George Osborne's plans to create a "northern powerhouse" by cutting the time it takes to travel between Manchester and Leeds in half, have been embraced in a new report published by David Higgins today.
In his report, the chairman of the much-maligned HS2 will say reducing the journey times between cities in the North is a "strategic necessity". But what is HS3, where will it run – and why does it seem so much more popular than its predecessor?
What is HS3?
Plans for a high-speed rail link between cities in the north of England were proposed by the government back in July. The idea is to replace the current TransPennine Express – which takes up to 55 minutes to trundle between Manchester and Leeds – with high-speed trains capable of reaching 125mph, cutting journey time to 26 minutes. HS3's bosses say the project will be more like London's Crossrail than HS2, which links London and Birmingham.
The report also recommended extending HS2 to a "superhub" in Crewe by 2026, earlier than planned, bringing forward the delivery of a high-speed rail link between Leeds and Sheffield.
The project will cost £10bn-£15bn, but will double capacity and make cut journey times by between 33 and 50 per cent.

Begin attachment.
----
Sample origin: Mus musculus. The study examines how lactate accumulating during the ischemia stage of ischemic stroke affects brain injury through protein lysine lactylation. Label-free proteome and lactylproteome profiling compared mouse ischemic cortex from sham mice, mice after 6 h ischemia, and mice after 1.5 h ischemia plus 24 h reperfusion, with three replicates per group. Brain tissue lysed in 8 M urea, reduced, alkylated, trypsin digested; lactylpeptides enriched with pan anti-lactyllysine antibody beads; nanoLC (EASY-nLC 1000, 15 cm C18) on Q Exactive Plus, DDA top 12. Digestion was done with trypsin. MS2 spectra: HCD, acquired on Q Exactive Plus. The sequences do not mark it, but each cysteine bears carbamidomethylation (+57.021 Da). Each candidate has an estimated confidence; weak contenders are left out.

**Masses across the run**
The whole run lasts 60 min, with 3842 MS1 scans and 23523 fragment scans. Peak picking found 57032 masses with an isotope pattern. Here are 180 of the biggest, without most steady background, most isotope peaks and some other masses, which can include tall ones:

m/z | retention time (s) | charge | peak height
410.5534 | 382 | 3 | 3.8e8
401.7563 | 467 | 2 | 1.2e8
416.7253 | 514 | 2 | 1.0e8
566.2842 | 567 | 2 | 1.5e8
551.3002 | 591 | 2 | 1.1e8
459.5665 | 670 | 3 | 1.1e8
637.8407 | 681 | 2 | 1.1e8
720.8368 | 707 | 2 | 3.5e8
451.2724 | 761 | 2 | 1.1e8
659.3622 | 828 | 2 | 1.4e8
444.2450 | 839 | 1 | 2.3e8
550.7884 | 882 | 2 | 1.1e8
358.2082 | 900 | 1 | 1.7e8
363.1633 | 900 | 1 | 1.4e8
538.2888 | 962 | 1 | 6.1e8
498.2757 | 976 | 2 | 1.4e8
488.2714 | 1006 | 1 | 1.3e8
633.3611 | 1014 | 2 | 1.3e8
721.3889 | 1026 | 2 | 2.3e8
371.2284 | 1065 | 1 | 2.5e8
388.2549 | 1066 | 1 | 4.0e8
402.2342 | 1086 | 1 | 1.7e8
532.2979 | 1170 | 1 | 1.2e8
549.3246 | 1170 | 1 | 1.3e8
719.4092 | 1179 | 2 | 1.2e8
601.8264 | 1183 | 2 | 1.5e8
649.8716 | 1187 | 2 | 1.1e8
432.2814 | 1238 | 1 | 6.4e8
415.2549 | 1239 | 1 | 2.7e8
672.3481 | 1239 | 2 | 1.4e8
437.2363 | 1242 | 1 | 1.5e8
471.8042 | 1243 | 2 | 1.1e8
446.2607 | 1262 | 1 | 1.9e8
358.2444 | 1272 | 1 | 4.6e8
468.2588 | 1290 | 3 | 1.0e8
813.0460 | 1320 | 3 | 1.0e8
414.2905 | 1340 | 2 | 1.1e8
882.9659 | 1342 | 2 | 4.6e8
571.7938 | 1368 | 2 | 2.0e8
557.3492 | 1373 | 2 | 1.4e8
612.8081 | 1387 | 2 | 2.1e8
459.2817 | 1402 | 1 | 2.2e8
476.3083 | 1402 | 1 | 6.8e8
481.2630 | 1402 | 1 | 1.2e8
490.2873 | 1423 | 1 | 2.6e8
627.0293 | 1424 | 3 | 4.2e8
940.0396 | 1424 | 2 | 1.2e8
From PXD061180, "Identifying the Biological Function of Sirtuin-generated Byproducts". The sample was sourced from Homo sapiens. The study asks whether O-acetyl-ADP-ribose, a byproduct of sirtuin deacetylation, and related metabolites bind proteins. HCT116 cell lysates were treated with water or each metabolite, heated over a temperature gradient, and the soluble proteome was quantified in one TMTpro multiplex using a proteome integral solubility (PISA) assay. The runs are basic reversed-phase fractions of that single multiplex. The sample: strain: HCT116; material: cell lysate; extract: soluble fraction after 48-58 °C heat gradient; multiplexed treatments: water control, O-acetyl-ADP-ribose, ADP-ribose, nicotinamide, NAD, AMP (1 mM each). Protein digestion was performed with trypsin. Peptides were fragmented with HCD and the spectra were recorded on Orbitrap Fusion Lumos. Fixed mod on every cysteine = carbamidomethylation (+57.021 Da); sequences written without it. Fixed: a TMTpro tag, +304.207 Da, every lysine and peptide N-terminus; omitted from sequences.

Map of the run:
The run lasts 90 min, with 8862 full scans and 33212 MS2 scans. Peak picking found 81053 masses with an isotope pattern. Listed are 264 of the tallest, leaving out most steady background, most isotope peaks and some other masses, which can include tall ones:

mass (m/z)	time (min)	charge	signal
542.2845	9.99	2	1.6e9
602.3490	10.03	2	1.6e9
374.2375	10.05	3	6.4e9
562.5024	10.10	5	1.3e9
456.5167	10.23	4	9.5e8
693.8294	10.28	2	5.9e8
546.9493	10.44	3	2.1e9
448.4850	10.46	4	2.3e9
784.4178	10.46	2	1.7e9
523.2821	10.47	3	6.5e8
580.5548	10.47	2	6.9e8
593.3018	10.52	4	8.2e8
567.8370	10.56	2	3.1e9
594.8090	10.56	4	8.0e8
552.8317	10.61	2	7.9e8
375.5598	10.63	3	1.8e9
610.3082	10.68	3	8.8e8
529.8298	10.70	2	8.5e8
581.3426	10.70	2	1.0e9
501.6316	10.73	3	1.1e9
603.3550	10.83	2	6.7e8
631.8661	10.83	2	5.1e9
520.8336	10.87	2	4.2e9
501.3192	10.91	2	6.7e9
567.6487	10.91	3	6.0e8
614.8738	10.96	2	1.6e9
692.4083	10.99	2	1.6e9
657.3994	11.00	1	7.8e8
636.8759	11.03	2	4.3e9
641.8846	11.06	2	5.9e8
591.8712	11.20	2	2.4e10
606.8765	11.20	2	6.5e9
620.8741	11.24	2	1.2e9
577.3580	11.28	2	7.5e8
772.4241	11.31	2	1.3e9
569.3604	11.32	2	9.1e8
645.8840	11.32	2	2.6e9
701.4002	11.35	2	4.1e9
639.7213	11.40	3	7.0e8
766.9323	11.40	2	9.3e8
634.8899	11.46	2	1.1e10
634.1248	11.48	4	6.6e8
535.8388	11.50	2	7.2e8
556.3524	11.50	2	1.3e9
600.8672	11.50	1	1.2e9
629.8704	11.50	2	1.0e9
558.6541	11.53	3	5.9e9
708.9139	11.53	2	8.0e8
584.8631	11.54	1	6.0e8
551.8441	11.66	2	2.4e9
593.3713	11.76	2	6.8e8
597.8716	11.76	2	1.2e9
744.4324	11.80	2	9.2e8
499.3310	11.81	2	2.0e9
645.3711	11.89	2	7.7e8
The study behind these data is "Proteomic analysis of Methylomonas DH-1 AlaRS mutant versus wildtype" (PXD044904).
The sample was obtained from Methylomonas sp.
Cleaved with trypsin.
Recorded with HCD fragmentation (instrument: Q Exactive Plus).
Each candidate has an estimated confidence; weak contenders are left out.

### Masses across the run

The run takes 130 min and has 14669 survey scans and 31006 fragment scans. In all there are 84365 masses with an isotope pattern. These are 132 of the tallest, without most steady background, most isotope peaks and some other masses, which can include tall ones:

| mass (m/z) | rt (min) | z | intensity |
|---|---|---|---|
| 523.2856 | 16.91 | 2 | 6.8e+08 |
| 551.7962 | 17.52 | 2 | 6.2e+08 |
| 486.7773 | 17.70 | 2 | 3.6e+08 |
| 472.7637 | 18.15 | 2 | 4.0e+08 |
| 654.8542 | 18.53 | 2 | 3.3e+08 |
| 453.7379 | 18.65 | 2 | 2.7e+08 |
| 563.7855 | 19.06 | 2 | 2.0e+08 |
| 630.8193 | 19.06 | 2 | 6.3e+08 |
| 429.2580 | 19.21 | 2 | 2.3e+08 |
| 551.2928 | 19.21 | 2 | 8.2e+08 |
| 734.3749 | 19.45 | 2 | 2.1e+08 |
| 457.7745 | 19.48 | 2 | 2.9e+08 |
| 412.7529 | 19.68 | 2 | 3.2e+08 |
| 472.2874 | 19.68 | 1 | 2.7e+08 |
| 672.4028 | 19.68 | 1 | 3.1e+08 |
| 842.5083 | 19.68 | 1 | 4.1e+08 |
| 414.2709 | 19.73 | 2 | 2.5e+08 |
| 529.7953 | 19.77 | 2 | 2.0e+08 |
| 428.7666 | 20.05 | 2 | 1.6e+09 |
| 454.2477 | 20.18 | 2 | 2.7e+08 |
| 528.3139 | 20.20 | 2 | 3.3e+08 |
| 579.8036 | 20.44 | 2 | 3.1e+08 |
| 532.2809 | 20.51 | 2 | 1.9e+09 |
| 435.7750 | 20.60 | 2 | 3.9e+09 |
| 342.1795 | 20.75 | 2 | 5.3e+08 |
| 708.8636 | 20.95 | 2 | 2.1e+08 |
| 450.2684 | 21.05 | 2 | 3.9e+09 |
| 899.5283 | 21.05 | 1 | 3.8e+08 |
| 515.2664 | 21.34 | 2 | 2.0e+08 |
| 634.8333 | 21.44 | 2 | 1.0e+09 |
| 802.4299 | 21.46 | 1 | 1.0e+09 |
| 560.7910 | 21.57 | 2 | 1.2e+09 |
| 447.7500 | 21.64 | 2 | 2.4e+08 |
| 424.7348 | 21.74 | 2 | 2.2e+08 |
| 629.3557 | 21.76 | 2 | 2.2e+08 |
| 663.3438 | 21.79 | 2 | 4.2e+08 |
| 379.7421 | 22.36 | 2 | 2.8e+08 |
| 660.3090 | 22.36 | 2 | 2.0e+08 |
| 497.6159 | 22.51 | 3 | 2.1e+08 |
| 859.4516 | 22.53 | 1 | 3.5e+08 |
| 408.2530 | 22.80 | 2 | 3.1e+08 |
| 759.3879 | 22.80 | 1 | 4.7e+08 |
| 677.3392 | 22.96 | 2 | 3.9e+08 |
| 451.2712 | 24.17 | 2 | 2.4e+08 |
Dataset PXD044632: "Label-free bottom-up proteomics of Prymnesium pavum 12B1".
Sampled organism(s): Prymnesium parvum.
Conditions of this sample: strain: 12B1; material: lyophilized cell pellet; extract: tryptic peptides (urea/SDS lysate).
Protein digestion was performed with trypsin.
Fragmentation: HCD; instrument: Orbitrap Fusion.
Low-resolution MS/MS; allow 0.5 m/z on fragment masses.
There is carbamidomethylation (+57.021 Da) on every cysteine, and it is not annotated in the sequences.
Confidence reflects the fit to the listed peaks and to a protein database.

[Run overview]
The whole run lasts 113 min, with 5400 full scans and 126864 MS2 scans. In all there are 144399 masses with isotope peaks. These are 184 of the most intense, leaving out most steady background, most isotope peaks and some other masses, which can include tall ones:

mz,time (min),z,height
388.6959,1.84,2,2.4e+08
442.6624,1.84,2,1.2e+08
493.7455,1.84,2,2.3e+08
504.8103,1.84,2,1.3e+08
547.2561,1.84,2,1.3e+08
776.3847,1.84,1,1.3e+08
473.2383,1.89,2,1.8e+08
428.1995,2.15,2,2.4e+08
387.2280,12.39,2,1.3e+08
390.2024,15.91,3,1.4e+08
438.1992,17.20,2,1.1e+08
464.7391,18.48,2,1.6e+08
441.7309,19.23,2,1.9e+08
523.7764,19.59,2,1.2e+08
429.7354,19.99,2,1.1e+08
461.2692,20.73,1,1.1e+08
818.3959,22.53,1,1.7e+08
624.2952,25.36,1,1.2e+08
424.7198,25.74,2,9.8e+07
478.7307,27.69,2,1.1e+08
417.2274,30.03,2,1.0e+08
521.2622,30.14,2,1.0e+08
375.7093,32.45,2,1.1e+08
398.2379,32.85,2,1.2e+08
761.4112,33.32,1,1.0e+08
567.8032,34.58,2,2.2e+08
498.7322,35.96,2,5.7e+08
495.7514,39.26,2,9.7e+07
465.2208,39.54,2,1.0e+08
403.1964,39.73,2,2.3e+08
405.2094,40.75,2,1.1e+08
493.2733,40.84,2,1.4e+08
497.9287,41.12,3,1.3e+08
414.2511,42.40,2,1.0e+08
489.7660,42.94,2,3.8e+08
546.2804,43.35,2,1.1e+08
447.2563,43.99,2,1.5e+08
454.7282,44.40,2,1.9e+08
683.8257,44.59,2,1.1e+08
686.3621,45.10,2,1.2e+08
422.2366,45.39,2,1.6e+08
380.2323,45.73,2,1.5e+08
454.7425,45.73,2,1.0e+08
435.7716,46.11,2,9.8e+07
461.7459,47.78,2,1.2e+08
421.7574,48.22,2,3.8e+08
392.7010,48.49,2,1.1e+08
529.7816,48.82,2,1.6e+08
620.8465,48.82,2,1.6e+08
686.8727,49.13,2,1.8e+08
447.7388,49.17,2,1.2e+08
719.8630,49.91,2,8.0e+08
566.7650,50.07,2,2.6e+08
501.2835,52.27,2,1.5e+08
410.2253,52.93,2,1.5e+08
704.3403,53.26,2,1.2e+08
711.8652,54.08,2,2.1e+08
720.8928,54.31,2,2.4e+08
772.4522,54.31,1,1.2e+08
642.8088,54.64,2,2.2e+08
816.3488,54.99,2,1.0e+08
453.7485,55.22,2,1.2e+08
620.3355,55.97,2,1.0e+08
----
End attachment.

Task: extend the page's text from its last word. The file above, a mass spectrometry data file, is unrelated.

The first phase of HS2, which has yet to receive parliamentary approval, will link London with Birmingham, with two separate lines built to Leeds and Manchester via Sheffield and Crewe for the second phase. The first phase of HS3 will connect Manchester and Leeds.
The map below shows HS2, with the proposed HS3 addition. Phase one of HS2 is in blue, phase two is in pink and HS3 is in orange.
If you're on a mobile, pinch to zoom and swipe to the right of the map to scroll past it.
HS2 says it wants to "get cracking" on getting parliamentary approval, but has yet to impress many MPs. In March next year, the government will set out detailed plans for phase two of the scheme, which links Birmingham to Manchester and Leeds, as well as the first phase of HS3.
- By 2019, the line between Liverpool, Manchester, Leeds, Hull and Middlesborough should be fully electrified
- By 2024, journey time between Leeds and Manchester will be cut to 40 minutes
- By 2026, 140mph trains will run on a new route to Newcastle
- By 2030, "new tunnelled" trans-Penine trains, capable of running up to 125mph, will connect Manchester Airport, Manchester and Liverpool; and Sheffield, Leeds, Newcastle and Hull
What's the response been?
In contrast to HS2, which has been highly controversial because of its route through parts of the green belt, HS3 has received a more positive reaction, with shadow transport secretary saying Labour supports the scheme, and Cllr Keith Wakefield, leader of Leeds City Council, telling The Daily Mail that the line is "the key to transforming the future economy of Leeds and the North". Even Lord Prescott, the former deputy prime minister, has backed the plans, saying his party recommended similar plans four years ago.